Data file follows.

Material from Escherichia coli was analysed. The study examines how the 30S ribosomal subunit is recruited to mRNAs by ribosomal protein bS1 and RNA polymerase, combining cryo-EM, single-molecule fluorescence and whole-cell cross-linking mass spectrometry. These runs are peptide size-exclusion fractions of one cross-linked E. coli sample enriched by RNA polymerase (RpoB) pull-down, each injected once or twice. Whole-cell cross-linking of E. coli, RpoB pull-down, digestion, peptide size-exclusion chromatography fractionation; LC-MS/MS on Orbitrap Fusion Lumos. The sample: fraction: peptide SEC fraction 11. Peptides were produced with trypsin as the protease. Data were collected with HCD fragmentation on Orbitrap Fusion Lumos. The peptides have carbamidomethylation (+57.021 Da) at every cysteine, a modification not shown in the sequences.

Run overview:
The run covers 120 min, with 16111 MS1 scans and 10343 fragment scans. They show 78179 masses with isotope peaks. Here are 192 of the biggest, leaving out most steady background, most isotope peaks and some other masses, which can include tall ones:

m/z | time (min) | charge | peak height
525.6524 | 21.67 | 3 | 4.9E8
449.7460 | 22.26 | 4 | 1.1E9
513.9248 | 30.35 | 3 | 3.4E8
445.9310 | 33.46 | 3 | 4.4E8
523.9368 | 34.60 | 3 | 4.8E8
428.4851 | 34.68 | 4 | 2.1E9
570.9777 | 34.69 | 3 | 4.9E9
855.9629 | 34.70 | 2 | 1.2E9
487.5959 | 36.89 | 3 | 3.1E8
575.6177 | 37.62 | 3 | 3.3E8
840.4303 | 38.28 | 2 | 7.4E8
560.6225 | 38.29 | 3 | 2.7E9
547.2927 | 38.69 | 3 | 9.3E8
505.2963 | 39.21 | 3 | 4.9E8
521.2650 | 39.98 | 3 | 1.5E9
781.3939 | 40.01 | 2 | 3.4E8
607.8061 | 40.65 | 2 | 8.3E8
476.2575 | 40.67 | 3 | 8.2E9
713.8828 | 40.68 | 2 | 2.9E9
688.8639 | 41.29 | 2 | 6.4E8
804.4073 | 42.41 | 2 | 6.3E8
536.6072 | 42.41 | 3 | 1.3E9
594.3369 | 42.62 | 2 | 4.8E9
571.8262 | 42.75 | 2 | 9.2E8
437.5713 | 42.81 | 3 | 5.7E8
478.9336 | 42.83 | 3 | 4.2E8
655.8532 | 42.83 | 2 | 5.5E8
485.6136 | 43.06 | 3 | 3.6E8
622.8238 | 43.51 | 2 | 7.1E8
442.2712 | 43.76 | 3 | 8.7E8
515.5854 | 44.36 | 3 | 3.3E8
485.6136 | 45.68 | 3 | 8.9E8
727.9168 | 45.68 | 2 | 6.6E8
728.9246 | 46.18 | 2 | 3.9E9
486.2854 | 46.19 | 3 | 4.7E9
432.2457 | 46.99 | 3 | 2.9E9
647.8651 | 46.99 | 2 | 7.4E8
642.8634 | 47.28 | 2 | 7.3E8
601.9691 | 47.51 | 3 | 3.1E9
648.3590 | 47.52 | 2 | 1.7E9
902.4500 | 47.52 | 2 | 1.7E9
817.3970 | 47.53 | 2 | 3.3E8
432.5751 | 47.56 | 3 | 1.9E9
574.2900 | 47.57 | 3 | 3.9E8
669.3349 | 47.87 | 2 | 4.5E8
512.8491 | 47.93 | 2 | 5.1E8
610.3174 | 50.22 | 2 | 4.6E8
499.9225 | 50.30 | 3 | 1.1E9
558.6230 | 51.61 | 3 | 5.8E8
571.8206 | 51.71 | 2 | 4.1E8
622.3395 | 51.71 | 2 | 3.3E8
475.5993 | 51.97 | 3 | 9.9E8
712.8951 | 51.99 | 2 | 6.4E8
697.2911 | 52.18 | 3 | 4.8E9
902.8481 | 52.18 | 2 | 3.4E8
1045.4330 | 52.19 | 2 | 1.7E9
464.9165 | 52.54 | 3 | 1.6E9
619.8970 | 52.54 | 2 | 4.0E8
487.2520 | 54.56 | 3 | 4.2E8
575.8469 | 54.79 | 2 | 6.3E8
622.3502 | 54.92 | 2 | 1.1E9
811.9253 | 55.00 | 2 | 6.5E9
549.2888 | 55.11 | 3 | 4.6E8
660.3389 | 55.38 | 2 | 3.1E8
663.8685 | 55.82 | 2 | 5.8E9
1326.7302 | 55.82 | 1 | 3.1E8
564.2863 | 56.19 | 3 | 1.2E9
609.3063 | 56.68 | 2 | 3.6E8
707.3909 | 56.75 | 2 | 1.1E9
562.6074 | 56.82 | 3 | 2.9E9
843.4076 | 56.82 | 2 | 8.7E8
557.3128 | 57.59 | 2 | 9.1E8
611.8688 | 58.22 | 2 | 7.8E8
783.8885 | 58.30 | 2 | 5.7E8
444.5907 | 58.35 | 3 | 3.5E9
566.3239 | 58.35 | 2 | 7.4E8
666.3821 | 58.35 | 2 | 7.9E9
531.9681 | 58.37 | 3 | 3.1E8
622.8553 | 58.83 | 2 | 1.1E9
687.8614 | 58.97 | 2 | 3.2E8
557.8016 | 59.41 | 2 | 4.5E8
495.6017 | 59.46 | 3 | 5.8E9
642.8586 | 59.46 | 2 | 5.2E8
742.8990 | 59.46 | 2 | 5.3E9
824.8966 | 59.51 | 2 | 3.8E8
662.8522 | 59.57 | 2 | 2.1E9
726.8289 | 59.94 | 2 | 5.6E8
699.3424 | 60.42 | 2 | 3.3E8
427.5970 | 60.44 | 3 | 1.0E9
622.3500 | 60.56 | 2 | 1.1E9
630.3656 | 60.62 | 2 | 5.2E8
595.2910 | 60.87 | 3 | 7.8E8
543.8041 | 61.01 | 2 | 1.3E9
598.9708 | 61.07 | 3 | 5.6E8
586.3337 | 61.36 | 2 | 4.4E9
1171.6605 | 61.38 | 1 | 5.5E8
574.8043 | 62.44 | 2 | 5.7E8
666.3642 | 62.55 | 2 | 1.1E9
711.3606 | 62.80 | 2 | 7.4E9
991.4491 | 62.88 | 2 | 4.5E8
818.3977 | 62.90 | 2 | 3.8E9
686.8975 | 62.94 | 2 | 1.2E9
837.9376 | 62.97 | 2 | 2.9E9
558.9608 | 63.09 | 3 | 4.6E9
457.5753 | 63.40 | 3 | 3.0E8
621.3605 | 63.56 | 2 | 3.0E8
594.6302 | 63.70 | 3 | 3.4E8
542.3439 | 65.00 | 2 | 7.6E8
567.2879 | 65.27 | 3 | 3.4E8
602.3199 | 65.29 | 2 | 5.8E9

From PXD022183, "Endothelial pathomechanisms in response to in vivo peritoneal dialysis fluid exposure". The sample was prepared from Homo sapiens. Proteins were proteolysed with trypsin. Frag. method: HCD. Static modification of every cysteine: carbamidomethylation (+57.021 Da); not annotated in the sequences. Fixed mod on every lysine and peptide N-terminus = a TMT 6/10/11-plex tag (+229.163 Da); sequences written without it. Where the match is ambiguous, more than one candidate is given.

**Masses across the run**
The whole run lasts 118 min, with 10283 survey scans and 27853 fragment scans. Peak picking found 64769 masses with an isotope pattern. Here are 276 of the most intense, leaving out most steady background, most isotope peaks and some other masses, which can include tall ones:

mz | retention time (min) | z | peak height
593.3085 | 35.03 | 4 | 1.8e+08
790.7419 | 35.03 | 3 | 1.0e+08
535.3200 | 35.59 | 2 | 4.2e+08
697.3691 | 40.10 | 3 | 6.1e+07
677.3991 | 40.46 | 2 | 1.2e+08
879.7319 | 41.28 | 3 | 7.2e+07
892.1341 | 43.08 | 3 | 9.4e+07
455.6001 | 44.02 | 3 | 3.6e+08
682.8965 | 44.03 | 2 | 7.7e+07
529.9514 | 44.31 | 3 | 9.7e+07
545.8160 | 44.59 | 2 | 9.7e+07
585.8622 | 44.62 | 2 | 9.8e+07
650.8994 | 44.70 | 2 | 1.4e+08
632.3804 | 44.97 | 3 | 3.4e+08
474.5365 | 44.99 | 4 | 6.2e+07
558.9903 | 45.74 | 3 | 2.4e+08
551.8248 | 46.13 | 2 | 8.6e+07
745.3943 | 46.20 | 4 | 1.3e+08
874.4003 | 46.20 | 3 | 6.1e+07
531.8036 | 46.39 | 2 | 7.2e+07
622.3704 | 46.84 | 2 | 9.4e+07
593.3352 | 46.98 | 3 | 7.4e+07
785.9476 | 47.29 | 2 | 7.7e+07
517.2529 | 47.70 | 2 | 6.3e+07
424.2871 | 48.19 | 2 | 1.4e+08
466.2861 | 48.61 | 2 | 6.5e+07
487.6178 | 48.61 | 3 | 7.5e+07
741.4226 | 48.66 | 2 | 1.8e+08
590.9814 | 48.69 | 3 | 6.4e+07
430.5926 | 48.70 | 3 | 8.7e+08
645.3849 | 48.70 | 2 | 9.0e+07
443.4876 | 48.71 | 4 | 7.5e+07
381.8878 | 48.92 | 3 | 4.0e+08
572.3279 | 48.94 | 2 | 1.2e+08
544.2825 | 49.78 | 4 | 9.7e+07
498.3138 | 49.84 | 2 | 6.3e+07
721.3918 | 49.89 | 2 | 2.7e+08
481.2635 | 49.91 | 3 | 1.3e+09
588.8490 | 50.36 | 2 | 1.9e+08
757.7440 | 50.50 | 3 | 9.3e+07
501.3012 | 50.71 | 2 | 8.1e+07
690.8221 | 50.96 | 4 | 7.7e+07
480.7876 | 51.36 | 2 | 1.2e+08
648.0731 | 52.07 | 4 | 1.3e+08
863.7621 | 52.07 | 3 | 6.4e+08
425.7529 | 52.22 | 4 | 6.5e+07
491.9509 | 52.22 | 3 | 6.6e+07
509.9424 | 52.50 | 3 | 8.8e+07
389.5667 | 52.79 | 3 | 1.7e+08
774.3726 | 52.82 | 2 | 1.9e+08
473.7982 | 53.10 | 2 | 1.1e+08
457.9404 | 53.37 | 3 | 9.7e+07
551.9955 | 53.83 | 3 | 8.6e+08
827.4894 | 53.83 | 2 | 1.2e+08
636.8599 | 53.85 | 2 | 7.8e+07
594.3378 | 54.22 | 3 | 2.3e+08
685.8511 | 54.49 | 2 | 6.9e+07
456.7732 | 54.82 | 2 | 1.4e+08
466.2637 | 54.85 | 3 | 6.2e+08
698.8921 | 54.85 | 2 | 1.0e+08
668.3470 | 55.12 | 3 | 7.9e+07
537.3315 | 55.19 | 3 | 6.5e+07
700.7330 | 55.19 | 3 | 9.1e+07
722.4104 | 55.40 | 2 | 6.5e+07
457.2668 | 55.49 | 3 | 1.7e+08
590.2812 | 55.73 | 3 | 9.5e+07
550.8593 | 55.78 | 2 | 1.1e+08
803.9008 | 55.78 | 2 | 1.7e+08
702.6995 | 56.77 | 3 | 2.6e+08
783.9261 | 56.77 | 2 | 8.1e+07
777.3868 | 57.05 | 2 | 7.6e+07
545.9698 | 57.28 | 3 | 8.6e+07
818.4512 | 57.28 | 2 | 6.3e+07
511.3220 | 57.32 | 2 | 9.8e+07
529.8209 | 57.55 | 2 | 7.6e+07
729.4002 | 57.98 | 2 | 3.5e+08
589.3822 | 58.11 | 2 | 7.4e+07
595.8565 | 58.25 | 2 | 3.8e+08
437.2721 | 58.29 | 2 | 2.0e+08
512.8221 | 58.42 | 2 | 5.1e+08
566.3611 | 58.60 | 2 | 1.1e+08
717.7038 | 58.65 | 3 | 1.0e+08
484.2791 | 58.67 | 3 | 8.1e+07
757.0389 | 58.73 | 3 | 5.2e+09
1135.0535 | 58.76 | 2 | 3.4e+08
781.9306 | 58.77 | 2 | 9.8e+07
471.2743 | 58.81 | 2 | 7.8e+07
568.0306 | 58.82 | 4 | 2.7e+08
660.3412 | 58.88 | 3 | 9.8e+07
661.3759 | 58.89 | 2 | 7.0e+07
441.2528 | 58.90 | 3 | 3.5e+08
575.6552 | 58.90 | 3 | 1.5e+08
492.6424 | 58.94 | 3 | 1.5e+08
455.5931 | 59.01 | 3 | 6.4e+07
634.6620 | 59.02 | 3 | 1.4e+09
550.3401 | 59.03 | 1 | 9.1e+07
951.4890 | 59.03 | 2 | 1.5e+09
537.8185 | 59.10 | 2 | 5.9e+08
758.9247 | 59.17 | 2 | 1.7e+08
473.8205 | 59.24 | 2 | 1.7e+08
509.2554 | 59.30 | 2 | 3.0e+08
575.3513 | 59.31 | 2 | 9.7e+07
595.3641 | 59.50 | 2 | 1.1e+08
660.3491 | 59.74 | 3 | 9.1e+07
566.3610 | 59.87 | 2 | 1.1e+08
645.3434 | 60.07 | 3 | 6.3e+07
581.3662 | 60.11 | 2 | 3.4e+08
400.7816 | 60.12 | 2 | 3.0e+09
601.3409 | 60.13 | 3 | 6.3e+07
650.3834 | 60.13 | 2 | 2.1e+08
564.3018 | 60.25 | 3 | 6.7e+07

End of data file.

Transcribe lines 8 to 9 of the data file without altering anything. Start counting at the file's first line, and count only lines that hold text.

445.9310 | 33.46 | 3 | 4.4E8
523.9368 | 34.60 | 3 | 4.8E8